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Guide to Understanding Breast Cancer
Guide to Understanding Breast Cancer
An estimated 220,000 women in the United States are diagnosed
with breast cancer each year, and one in eight will be diagnosed
during their lifetime. While breast cancer is a serious disease,
most patients can go on to live a normal life with early detection
and treatment. In fact, when breast cancer is detected early, in
the localized stage, the five-year survival rate is 98 percent.
A breast cancer diagnosis can be unexpected, and it can have
a profound impact on a patient’s life. However, advances in
treatment have allowed many women to overcome breast
cancer. Understanding the risks associated with breast cancer
and taking proactive steps toward early detection can greatly
improve chances of survival. In this helpful guide, we explain
breast cancer, how it is detected and treated and steps you can
take to help detect it early.
Lobular carcinoma: This is considered a pre-cancer, which
is a marker that indicates a higher risk of developing breast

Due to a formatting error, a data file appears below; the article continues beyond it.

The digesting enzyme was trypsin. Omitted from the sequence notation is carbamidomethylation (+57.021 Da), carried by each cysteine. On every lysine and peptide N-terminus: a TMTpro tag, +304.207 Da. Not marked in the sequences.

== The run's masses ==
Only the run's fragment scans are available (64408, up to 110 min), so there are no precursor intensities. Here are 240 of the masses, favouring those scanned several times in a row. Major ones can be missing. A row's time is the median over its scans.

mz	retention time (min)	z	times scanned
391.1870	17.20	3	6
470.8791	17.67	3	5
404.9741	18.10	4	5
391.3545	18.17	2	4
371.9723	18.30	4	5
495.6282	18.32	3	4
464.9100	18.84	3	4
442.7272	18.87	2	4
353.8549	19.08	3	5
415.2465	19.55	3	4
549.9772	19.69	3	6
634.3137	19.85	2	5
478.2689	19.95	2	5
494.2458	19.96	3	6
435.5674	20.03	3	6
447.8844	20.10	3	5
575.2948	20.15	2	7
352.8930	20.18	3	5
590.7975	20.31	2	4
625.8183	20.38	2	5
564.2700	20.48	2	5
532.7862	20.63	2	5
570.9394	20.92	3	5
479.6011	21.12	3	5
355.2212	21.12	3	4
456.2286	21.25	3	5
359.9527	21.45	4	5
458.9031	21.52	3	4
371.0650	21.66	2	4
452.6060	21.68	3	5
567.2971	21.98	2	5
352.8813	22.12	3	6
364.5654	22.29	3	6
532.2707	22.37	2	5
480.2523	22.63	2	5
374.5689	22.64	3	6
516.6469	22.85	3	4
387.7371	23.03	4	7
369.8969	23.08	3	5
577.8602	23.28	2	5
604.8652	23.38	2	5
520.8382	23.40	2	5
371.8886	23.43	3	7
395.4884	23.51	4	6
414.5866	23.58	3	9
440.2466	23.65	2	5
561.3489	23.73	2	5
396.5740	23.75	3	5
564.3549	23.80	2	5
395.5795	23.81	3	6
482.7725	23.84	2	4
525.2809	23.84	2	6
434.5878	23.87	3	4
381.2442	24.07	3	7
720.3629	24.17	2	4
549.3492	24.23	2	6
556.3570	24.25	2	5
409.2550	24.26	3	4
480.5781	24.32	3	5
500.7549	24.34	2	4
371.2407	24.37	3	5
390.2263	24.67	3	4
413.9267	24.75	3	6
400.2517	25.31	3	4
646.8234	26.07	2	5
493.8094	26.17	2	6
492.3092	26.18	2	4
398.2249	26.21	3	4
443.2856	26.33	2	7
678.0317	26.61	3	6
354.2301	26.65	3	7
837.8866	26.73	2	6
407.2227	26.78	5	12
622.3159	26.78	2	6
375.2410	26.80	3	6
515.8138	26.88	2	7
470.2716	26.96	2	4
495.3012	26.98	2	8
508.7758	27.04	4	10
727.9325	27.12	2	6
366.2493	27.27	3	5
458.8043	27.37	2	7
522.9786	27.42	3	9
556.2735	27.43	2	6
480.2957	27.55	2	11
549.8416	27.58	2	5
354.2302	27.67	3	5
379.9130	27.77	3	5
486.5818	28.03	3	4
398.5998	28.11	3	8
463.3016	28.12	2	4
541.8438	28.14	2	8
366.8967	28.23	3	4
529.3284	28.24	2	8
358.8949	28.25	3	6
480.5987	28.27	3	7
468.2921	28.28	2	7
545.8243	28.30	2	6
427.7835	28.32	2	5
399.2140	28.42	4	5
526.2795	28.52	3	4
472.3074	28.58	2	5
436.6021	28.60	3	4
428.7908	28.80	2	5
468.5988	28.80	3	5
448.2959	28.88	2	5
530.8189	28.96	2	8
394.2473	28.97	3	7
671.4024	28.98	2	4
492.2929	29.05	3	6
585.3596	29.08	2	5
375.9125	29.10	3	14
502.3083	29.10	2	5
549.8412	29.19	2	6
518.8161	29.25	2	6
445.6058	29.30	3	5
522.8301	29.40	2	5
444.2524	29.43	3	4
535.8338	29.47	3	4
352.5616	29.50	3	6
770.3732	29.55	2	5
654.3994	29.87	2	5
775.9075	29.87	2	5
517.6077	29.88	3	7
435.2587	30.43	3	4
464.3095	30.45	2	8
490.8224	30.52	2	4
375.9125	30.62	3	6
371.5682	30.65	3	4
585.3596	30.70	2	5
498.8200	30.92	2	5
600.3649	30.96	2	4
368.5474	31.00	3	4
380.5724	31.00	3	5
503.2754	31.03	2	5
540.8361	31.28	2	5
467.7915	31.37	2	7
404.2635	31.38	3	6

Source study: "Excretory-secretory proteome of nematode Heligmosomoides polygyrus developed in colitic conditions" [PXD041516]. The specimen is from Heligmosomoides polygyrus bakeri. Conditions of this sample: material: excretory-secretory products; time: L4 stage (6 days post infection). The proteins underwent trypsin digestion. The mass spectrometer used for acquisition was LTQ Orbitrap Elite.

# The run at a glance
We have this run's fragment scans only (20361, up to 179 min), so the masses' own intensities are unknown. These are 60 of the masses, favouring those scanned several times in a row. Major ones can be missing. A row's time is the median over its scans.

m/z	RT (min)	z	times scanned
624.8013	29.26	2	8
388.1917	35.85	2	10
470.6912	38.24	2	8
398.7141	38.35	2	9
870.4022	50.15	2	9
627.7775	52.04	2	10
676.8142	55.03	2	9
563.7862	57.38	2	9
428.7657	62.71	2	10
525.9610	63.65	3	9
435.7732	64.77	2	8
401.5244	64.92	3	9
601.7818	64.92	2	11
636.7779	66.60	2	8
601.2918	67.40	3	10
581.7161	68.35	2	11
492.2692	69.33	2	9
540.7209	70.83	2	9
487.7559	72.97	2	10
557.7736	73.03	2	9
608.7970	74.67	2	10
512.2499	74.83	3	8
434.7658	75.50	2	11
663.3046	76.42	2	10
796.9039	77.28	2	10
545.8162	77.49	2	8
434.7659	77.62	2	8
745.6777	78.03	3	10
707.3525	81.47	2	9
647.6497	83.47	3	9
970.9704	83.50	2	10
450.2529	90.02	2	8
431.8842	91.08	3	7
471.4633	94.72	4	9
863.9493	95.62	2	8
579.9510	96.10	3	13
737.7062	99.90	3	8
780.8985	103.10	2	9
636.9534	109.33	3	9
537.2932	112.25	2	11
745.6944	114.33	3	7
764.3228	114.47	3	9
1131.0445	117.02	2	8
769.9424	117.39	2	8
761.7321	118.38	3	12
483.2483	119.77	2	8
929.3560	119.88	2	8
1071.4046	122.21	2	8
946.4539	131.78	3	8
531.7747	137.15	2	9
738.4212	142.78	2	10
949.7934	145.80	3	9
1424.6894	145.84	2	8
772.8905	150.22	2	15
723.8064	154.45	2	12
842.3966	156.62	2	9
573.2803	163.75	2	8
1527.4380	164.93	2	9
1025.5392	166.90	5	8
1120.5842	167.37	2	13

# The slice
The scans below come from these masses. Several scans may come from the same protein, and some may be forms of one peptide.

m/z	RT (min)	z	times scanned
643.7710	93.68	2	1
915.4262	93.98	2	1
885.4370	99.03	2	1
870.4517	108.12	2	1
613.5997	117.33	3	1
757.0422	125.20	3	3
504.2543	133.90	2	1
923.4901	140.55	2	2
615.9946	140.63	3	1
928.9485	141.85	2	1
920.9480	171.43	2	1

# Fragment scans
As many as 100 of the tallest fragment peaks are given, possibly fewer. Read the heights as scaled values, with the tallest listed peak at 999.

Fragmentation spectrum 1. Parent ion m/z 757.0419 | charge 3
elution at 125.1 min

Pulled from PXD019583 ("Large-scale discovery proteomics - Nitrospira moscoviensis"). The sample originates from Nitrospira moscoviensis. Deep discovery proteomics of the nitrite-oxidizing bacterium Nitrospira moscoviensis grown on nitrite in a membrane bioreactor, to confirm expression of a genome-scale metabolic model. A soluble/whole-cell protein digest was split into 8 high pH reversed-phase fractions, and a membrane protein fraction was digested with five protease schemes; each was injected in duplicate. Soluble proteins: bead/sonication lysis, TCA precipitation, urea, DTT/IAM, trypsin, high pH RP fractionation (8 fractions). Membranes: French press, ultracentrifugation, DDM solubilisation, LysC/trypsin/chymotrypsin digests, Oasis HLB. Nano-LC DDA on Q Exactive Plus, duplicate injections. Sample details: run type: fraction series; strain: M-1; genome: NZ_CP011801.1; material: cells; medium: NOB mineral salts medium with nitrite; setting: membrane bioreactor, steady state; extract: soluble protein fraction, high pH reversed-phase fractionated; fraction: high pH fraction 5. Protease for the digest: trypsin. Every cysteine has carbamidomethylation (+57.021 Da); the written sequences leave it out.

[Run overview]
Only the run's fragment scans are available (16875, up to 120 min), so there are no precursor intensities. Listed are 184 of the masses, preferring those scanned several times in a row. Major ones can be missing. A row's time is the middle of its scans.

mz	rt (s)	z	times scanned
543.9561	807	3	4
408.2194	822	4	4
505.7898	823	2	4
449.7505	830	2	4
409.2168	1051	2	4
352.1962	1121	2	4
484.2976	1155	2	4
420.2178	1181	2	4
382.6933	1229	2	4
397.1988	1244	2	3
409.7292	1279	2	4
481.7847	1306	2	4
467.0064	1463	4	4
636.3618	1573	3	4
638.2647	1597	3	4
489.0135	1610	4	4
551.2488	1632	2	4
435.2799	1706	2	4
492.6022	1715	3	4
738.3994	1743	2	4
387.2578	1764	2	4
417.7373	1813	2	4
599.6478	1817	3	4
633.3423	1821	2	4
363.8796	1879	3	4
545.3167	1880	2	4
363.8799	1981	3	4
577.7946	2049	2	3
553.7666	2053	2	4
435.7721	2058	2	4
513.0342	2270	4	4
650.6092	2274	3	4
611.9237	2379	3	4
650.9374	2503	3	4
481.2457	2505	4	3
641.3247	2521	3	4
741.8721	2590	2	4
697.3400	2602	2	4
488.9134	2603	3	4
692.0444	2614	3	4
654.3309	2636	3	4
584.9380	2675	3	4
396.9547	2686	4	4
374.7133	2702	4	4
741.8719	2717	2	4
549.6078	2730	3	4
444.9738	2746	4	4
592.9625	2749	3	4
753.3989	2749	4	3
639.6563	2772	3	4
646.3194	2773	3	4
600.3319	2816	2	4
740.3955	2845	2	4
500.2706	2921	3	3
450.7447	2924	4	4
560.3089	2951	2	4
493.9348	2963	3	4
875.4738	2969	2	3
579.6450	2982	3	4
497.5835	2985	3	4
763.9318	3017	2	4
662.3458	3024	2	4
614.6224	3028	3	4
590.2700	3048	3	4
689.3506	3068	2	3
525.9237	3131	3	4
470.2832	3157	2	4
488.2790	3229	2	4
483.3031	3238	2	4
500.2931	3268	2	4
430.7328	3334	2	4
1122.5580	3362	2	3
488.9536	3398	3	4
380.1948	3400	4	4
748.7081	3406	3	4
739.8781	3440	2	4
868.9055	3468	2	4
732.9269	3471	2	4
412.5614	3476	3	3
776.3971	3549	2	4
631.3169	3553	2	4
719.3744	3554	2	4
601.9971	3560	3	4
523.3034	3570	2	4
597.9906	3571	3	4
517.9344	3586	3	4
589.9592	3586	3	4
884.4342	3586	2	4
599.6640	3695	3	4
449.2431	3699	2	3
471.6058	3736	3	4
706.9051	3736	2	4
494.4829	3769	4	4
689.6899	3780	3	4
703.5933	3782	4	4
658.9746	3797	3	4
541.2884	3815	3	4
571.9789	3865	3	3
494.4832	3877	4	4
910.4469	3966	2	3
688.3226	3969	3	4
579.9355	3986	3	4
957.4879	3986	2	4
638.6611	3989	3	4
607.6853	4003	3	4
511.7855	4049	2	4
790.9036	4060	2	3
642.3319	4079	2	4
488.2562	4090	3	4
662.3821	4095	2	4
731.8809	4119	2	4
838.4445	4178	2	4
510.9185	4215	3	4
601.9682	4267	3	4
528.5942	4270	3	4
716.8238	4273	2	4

cancer. Lobular carcinoma forms in milk-producing glands
in the breast and rarely spreads to surrounding tissue.
Ductal carcinoma: This is the most common type of breast
cancer. It begins in the milk ducts but may spread to the
surrounding tissue if left untreated.
Inflammatory breast cancer: This is a rare but aggressive
form of ductal carcinoma that grows very quickly. It may
resemble a breast infection because the breasts appear red
and swollen.
Symptoms of Breast Cancer
What is Breast Cancer?
Breast cancer occurs when a mass of abnormal-looking cells
forms in the breast. These cells may be confined to their place of
origin, or they may spread into surrounding tissue or other parts
of the body. There are three primary types of breast cancer:
Symptoms of breast cancer may include:
•Lumps or masses in the breast that feel different than
the surrounding tissue
•Breast pain or tenderness
•Changes in size, shape, texture or color of the breasts
•Nipple changes or fluid discharge
•Swelling in the armpit, along the breastbone or
collarbone or at the sides of the neck
If you experience any of these symptoms, even if a recent
mammogram was normal, you should schedule an appointment
with your doctor as soon as possible.
The Importance of Regular Breast Exams
Breast exams, including self-exams, clinical exams and
mammograms, are critical to early breast cancer detection.
The American Medical Association suggests that all
women begin regular self-exams at the age of 20. You
should also begin to get annual mammograms at age 40,
unless you have a personal or family history that would
lead to screening at a younger age. Talk to your doctor
about how to properly perform a self-exam at home, as
well as your genetic predisposition for breast cancer.
Guide to Understanding Breast Cancer
Causes and Risk Factors